Today marks a new point for Pacific Rim Headache Center, in that one of our patients is getting an occipital nerve stimulator for refractory chronic migraine. She was the ideal candidate simply because she has exhausted all other treatments. She had been extremely compliant in treatments, tried a variety of approaches including virtually all the pharmacological and non pharmacological ones with only temporary benefit. She also suffered tremendously. I will ad links to this procedure at the end of this article so you can read more about it. I just want to give a summary of where this treatment stands at this point.
The major impact of occipital (and other cranial nerve) stimulation is that, in limited studies, it appears to be quite effective in even the most refractory of cases. All patients need hope and when they, like our patient, have exhausted all traditional treatments, there must be place they can turn to.
The other important part to this procedure is that it opens up a whole new avenue on headache treatment that may play a major role in the future. By adding a little electricity to the malfunctioning nerves that cause the problem of headache, it appears that you can switch them off.
There are several down sides to this procedure. First of all, it is invasive. It requires a skill neurosurgeon to place the electrodes securely on the Greater Occipital Nerve, at the back of the head. Then you have to run the leads under the skin to a safe location for the small computer that sends the electrical pulses. This is usually on the chest. In the studies, while the benefits have been profound for some, there have been many complications such as infections to the surgical wound and the leads coming off over time.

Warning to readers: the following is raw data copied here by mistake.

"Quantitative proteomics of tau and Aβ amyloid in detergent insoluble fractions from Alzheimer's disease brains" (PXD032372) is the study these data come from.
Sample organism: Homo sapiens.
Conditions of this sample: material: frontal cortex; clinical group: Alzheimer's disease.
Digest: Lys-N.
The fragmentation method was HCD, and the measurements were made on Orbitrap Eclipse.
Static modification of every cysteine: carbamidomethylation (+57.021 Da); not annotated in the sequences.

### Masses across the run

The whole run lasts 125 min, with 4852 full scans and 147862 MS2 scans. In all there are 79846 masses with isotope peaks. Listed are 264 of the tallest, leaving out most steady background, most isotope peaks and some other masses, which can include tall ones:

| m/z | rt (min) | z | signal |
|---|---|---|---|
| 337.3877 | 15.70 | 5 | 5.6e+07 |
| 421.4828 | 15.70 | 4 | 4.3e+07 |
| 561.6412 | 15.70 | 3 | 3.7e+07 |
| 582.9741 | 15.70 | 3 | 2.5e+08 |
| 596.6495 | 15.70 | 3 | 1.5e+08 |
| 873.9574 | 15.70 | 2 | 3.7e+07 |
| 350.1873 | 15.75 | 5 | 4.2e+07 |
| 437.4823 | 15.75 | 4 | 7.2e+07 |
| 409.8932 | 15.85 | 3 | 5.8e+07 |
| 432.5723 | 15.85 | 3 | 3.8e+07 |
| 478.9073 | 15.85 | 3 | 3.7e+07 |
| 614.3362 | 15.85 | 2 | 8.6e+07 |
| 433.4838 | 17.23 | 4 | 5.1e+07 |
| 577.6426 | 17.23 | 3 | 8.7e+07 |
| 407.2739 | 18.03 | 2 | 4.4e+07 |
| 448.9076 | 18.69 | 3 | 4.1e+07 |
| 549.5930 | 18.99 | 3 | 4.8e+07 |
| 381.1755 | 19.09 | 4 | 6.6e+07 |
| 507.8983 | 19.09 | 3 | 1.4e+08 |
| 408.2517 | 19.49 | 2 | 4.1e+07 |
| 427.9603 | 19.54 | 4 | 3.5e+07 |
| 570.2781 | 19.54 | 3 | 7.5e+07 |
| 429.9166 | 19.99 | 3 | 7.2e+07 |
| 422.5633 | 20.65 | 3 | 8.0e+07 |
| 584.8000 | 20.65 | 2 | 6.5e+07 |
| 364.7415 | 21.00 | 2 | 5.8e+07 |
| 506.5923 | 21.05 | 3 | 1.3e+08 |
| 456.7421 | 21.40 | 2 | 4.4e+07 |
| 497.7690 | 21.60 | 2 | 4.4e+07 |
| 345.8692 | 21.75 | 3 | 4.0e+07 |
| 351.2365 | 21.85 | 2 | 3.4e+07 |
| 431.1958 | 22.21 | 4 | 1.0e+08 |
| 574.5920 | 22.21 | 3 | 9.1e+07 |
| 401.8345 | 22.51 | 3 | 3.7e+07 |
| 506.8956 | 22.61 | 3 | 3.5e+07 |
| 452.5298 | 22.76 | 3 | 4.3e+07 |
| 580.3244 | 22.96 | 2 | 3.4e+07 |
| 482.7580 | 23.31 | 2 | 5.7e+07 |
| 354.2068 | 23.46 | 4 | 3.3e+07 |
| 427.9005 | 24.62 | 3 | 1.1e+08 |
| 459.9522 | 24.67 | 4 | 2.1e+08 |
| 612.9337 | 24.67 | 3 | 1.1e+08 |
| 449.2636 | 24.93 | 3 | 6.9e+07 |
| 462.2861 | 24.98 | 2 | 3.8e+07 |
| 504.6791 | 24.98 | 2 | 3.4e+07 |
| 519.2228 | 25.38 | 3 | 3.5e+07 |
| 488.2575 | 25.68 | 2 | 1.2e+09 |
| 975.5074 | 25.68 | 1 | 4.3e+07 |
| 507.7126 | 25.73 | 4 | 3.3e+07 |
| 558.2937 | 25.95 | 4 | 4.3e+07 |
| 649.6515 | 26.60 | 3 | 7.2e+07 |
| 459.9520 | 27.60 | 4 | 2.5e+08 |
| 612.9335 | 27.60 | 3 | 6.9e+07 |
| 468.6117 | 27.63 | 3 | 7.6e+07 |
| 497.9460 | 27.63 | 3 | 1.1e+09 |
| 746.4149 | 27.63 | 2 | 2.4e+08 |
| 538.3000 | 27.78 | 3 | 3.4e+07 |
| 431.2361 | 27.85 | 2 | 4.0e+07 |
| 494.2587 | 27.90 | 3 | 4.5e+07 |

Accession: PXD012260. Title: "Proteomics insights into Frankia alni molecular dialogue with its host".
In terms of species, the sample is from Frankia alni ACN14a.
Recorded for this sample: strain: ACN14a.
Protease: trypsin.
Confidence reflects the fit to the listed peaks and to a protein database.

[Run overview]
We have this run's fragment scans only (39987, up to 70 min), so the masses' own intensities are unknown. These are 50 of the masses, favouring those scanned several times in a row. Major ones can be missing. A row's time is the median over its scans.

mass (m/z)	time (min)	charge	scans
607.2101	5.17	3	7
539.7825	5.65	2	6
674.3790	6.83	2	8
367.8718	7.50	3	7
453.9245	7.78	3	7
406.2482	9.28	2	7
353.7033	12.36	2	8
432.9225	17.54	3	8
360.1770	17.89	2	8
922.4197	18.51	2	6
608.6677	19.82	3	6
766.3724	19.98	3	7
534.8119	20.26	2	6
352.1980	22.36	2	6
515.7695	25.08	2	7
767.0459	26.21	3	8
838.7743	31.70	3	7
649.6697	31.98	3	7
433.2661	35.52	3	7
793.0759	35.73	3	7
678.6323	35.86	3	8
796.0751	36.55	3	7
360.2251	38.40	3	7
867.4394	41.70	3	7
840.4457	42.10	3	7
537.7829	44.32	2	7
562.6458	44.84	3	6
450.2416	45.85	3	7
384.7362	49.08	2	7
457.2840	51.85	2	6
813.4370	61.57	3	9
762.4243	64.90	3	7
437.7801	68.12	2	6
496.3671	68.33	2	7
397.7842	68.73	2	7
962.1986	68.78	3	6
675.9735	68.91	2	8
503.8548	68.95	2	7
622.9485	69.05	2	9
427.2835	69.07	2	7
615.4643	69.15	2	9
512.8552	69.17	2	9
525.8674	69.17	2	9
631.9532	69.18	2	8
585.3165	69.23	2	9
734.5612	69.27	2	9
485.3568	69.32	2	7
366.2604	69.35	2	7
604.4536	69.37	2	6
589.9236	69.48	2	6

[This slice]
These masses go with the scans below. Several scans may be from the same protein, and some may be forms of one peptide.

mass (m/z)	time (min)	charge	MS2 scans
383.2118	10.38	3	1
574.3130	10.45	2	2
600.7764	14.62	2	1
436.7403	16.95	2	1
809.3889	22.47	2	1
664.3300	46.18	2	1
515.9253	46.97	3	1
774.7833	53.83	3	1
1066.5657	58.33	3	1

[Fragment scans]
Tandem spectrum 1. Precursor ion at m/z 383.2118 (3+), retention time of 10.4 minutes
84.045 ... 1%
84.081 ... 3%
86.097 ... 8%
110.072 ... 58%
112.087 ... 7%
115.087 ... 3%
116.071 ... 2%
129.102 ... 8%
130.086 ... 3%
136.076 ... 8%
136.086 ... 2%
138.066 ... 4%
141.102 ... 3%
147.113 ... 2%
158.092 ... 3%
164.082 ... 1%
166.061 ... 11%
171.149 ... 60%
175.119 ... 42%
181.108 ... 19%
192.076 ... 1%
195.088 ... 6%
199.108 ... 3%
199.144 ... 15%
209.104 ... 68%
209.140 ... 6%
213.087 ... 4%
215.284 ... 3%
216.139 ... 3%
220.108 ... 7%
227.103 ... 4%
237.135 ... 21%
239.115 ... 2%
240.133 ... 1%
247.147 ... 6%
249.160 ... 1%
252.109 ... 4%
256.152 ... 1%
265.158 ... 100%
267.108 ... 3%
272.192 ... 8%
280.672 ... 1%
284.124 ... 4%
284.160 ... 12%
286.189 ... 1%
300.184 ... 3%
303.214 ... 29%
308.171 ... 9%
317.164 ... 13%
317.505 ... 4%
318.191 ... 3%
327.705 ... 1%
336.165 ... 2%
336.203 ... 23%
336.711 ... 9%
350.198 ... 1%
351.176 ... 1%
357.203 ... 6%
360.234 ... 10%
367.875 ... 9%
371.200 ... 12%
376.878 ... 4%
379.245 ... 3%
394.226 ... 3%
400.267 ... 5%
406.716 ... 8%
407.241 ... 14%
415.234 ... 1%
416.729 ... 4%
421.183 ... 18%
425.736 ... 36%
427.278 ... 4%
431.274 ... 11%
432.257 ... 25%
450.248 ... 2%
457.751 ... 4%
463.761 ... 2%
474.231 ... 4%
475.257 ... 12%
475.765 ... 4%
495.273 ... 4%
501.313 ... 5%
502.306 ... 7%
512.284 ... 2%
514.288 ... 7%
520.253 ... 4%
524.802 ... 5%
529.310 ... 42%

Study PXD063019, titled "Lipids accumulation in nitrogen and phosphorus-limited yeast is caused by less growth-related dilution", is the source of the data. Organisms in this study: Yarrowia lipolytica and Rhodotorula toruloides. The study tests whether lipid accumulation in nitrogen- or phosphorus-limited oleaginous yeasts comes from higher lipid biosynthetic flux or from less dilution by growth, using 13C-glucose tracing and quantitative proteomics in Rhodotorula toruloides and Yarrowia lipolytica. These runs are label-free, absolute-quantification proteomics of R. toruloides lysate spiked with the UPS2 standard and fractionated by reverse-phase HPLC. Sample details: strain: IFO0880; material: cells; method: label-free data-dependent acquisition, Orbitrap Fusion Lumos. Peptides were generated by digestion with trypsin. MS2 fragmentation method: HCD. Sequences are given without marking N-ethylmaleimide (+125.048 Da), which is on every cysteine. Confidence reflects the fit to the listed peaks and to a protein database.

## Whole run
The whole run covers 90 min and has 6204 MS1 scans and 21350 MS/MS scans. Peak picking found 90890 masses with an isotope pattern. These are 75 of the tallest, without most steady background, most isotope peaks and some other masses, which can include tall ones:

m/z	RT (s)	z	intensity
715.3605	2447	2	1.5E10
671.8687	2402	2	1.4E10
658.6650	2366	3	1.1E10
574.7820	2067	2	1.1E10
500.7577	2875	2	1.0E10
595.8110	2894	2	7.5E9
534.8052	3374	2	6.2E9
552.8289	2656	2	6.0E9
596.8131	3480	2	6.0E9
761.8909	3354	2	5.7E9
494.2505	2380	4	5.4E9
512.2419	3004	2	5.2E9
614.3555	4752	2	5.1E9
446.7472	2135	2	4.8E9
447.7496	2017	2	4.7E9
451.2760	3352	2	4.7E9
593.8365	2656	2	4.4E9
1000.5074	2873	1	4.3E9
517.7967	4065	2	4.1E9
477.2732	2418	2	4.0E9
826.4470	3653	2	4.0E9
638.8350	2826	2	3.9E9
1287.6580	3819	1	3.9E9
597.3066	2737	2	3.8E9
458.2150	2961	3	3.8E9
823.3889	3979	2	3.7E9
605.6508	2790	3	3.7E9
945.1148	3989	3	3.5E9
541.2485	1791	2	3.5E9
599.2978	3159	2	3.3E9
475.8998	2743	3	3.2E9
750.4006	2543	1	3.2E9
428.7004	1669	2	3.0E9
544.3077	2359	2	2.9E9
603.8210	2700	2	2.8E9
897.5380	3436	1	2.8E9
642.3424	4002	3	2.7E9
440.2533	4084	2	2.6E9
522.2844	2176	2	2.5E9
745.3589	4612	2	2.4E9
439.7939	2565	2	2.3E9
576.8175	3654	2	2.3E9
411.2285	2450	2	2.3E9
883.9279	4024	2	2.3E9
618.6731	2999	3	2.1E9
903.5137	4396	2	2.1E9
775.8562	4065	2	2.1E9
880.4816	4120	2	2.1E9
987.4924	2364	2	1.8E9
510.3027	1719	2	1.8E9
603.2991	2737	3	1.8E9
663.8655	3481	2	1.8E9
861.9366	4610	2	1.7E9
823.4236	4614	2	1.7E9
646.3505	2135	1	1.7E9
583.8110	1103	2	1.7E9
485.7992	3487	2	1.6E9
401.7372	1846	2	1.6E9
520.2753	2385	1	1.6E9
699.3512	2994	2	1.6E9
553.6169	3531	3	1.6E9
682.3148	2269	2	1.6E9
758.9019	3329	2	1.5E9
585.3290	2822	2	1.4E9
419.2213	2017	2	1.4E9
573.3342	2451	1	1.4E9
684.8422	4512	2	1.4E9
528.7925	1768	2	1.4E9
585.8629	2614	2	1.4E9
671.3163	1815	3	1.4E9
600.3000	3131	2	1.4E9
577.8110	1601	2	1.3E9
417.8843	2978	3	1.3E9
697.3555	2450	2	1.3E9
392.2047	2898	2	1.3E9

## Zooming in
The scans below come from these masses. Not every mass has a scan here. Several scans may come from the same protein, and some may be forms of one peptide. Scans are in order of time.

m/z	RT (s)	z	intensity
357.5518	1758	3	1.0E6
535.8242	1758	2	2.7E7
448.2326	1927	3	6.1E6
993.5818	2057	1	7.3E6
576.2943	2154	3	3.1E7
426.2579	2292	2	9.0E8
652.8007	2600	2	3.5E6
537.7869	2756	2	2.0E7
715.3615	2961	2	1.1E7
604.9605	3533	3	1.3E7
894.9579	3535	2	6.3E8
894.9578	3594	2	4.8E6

The other hesitation with the procedure, even though it has been around for decades in some form or another, the research is still quite limited. The studies have been limited to small groups of patients and for limited times, such as a year or less. Long term studies are pending.
Lastly, it is difficult for financial reasons. The hardware is not cheap. Neurosurgeons are certainly not cheap and not that many are trained in the procedure (nor interested). Because it is still considered experimental, most insurances don’t pay for it. Therefore there is little financial motivation for neurosurgeons to do the procedure. Headache work, in general, is not a money maker for anyone and that is why there are so few headache clinics.
It took us six months to create a relationship with a group that did do the procedure, and that search was nationwide. Most don’t do it because it isn’t cost effective for them. Once we found a group that we could partner with, in Salem, OR, we fought hard with our patient’s insurer. We had to give powerful arguments to persuade them to invest in this patient’s wellness with a controversial procedure. They did agree to pay the, almost $26,000 and I am grateful to them for understanding and Regence should be applauded from their honest concern.
For more information:
Here is an article by my old boss.
Here are some photos on the procedure.
Here is a decent description on Wikipedia.
Here is one patient’s personal story.